Is there a Biblical basis, (perhaps in the prophets), or precedent in ancient Jewish literature, (before Jesus), to refer to the Psalms as, "The law"?

NASB, John 10:34-35 - Jesus answered them, “Has it not been written in your Law, ‘I said, you are gods’? 35 If he called them gods, to whom the word of God came (and the Scripture cannot be broken),

NASB, Psalm 82:6 - I said, “You are gods, And all of you are sons of the Most High.

Does this principle actually appear elsewhere, other than the Psalms?

  • Note that he actually referred to "your law" rather than "the law" which could be significant.
    – Ruminator
    Nov 3, 2017 at 16:38

2 Answers 2


The Greek word for "law" in is νόμος (nomos). In the Greek Septuagint version of the Old Testament, νόμος represents תּוֹרָה (torah) most of the time. But the Hebrew word torah need not refer exclusively to the Law of Moses (the torat moshe), as evidenced, for example, in Proverbs 1:8:

My son, hear the instruction [torah] of thy father, And forsake not the law of thy mother

Jewish Bible scholar Marc Zvi Brettler comments:

Yet “law” is not the only possible translation of torah, and the Torah should not be typified as a book of law ... Teaching is not confined to law; indeed narratives or stories are as effective a medium of instruction.*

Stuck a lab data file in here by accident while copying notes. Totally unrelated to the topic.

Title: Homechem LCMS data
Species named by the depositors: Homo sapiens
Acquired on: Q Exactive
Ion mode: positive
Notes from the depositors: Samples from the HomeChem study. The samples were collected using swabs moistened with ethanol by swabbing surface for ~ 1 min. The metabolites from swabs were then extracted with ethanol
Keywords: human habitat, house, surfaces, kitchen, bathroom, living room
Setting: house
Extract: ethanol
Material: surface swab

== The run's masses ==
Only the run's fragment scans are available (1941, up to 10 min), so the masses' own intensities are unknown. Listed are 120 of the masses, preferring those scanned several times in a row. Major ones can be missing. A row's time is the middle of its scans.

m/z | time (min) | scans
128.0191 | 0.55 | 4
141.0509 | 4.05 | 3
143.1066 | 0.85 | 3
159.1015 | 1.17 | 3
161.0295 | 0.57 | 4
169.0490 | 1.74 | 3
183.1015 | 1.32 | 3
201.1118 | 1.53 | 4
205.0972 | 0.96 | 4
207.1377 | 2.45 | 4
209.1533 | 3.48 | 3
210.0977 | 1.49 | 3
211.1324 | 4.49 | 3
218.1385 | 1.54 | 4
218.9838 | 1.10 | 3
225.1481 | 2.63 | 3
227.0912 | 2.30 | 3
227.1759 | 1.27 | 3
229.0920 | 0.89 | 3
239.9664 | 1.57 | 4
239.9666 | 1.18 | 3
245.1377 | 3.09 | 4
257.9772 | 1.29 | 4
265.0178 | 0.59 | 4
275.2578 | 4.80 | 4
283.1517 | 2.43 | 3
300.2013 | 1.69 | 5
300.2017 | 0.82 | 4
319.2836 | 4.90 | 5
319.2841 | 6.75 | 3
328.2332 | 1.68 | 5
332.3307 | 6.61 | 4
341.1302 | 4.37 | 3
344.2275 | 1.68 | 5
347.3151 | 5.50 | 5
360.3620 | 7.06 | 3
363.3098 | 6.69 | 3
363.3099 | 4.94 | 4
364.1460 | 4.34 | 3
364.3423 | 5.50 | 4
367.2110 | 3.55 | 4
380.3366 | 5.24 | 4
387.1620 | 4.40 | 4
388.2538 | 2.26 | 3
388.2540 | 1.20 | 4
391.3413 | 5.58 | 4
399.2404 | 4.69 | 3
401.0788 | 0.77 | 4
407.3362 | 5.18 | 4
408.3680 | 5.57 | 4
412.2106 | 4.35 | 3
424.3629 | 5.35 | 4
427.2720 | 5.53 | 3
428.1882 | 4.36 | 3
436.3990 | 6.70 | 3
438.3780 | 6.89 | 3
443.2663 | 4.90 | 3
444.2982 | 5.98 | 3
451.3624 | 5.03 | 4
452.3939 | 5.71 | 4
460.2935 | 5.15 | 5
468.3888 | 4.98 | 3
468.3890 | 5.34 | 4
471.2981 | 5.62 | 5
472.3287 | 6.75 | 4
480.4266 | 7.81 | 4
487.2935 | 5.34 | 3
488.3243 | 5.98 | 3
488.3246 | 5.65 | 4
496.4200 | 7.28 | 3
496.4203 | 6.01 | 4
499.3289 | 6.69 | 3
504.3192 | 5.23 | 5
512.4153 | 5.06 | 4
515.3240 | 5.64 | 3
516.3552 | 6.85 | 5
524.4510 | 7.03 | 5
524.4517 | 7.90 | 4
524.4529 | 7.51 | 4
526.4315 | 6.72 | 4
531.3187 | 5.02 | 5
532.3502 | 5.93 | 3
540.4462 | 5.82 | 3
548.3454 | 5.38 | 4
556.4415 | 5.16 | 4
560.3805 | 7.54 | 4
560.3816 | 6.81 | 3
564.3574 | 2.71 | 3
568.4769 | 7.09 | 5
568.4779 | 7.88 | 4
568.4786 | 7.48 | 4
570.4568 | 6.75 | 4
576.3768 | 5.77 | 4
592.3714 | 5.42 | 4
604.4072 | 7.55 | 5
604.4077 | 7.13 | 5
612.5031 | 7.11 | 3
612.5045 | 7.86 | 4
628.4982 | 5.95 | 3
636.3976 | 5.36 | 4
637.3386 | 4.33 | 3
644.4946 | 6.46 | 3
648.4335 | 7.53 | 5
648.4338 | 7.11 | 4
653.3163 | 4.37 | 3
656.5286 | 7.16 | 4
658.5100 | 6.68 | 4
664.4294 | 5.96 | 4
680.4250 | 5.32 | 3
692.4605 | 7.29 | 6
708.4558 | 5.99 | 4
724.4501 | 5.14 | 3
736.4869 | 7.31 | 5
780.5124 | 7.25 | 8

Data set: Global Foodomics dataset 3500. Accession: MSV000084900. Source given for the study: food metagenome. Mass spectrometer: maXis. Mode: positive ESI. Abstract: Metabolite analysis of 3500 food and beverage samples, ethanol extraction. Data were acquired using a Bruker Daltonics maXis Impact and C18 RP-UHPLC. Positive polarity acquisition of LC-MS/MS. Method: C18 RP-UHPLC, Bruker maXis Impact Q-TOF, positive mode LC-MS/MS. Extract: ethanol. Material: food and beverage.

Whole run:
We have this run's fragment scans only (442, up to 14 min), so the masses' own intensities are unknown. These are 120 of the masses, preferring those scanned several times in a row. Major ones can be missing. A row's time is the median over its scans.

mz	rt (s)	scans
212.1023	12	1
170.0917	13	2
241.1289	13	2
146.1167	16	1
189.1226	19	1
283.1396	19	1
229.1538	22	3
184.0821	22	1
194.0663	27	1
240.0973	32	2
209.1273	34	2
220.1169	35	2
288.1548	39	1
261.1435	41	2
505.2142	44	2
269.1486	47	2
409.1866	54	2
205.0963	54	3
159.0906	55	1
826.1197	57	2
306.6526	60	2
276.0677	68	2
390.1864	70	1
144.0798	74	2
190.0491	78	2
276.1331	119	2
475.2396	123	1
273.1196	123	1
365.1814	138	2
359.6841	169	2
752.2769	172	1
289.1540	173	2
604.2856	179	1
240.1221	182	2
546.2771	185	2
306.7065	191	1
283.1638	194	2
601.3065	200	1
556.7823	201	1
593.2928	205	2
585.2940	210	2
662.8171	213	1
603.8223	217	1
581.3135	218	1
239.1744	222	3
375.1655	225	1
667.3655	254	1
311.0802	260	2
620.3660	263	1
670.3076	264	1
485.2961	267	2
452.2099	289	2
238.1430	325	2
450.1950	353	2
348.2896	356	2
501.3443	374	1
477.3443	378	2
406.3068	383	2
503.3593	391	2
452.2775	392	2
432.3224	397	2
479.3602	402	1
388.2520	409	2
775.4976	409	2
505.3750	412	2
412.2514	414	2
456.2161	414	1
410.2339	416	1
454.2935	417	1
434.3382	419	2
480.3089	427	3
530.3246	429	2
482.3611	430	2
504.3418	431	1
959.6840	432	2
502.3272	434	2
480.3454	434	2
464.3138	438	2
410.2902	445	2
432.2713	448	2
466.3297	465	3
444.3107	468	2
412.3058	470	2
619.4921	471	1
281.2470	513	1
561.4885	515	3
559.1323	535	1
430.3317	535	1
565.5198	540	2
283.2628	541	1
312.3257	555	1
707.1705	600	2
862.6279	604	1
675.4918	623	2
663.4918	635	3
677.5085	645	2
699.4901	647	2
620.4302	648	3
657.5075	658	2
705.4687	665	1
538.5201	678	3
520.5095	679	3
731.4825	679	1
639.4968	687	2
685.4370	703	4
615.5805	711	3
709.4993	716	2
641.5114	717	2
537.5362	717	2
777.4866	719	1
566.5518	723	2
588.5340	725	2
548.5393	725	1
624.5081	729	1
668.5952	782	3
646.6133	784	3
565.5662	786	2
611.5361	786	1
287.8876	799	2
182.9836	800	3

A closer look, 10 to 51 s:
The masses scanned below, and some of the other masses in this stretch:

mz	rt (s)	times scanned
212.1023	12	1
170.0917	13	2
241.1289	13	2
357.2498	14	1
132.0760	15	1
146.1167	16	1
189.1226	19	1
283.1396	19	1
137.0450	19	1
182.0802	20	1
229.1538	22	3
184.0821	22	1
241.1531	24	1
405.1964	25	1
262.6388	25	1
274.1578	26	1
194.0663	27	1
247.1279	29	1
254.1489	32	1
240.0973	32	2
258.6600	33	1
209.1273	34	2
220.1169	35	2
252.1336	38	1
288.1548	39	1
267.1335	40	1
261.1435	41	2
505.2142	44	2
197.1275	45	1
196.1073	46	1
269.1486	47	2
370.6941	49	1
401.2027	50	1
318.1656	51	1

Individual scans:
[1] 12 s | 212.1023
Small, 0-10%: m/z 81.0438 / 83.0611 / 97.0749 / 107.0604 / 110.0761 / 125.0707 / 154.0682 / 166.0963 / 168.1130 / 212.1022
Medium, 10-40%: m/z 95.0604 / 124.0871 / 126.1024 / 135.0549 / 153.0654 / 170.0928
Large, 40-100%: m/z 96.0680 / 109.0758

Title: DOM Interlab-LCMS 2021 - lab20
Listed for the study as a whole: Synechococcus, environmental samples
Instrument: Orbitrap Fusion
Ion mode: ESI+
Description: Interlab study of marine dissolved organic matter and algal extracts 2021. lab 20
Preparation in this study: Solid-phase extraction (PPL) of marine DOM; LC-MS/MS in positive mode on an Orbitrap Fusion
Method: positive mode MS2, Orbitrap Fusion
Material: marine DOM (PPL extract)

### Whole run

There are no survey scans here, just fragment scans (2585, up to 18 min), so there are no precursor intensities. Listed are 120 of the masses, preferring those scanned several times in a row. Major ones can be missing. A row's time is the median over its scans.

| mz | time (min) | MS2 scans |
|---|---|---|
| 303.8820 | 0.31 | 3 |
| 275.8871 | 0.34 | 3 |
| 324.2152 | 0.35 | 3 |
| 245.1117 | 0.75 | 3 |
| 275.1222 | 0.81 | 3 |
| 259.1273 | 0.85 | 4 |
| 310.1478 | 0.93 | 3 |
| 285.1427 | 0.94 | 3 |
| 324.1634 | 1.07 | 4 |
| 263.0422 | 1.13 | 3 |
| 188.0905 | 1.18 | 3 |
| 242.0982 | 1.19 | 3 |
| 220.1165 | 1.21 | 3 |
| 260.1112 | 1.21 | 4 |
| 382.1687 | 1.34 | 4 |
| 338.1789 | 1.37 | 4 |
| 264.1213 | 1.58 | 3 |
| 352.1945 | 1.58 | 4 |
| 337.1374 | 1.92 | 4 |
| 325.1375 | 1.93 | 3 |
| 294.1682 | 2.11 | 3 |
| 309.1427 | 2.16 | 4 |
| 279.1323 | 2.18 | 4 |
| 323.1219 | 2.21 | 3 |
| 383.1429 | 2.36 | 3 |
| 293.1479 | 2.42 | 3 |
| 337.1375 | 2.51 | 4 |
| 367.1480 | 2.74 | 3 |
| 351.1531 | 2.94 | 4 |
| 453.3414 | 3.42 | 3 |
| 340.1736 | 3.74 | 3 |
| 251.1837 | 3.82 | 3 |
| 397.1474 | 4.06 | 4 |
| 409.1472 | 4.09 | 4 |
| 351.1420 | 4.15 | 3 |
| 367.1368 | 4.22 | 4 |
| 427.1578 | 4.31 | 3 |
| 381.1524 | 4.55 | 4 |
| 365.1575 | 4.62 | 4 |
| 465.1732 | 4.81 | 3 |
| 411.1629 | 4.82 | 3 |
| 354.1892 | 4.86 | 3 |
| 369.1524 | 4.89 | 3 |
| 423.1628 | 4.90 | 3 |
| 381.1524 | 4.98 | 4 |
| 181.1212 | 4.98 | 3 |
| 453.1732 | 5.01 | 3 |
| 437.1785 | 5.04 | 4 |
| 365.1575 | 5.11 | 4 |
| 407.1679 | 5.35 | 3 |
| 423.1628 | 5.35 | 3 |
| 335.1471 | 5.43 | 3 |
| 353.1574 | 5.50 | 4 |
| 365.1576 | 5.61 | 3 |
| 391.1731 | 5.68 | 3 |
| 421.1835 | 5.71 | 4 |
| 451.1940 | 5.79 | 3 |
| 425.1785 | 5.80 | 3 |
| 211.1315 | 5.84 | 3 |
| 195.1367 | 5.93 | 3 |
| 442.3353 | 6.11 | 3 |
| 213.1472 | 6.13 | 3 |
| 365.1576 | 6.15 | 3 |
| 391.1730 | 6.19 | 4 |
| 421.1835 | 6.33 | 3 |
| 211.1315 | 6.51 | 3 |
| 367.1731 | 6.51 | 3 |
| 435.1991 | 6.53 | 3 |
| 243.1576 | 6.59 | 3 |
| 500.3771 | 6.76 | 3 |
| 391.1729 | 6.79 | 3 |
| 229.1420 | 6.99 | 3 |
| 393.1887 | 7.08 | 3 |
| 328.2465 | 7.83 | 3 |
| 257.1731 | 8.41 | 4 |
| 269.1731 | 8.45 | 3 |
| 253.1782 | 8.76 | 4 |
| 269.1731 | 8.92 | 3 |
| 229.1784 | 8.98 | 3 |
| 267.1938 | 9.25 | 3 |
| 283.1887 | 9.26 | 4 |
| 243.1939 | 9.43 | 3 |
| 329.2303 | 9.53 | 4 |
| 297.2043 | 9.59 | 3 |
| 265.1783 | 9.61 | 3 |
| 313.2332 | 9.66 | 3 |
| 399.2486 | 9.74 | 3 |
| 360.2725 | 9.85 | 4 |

So while almost all translations are faithful in translating νόμος as "law", the Hebrew word that it signifies can have a broader meaning than just the Law of Moses.

* Oxford Jewish Study Bible (2nd ed.)


"Torah ... is the core text of the religious Judaic tradition. It has a range of meanings. It can most specifically mean the first five books of the twenty-four books of the Tanakh, and it usually includes the rabbinic commentaries. The term Torah means instruction and offers a way of life for those who follow it; it can mean the continued narrative from Genesis to the end of the Tanakh, and it can even mean the totality of Jewish teaching, culture and practice." https://www.epiphany-richardson.org

In this case, the Psalms are a part of the Torah.

However, there is no need to limit Jesus's reference to Ps 82:6 concerning God calling men gods. The word 'el' is a demonstrative particle used of cities, countries, and nations and even of men. Jesus had a way of using the scriptures in ways which were novel to the Hebrew listeners.

God did say that Adam had become like "one of us", which also might be argued as one of the times he called man gods.

  • Paul uses creation as Torah in Rom 1:18 ff saying God is angry because people do not follow the 'torah' /teaching of creation. This is the same Paul who says where there is no law there is no culpability for the law. He made it plain: creation is Torah.. a teaching from God about God.
    – Bob Jones
    Nov 25, 2017 at 3:06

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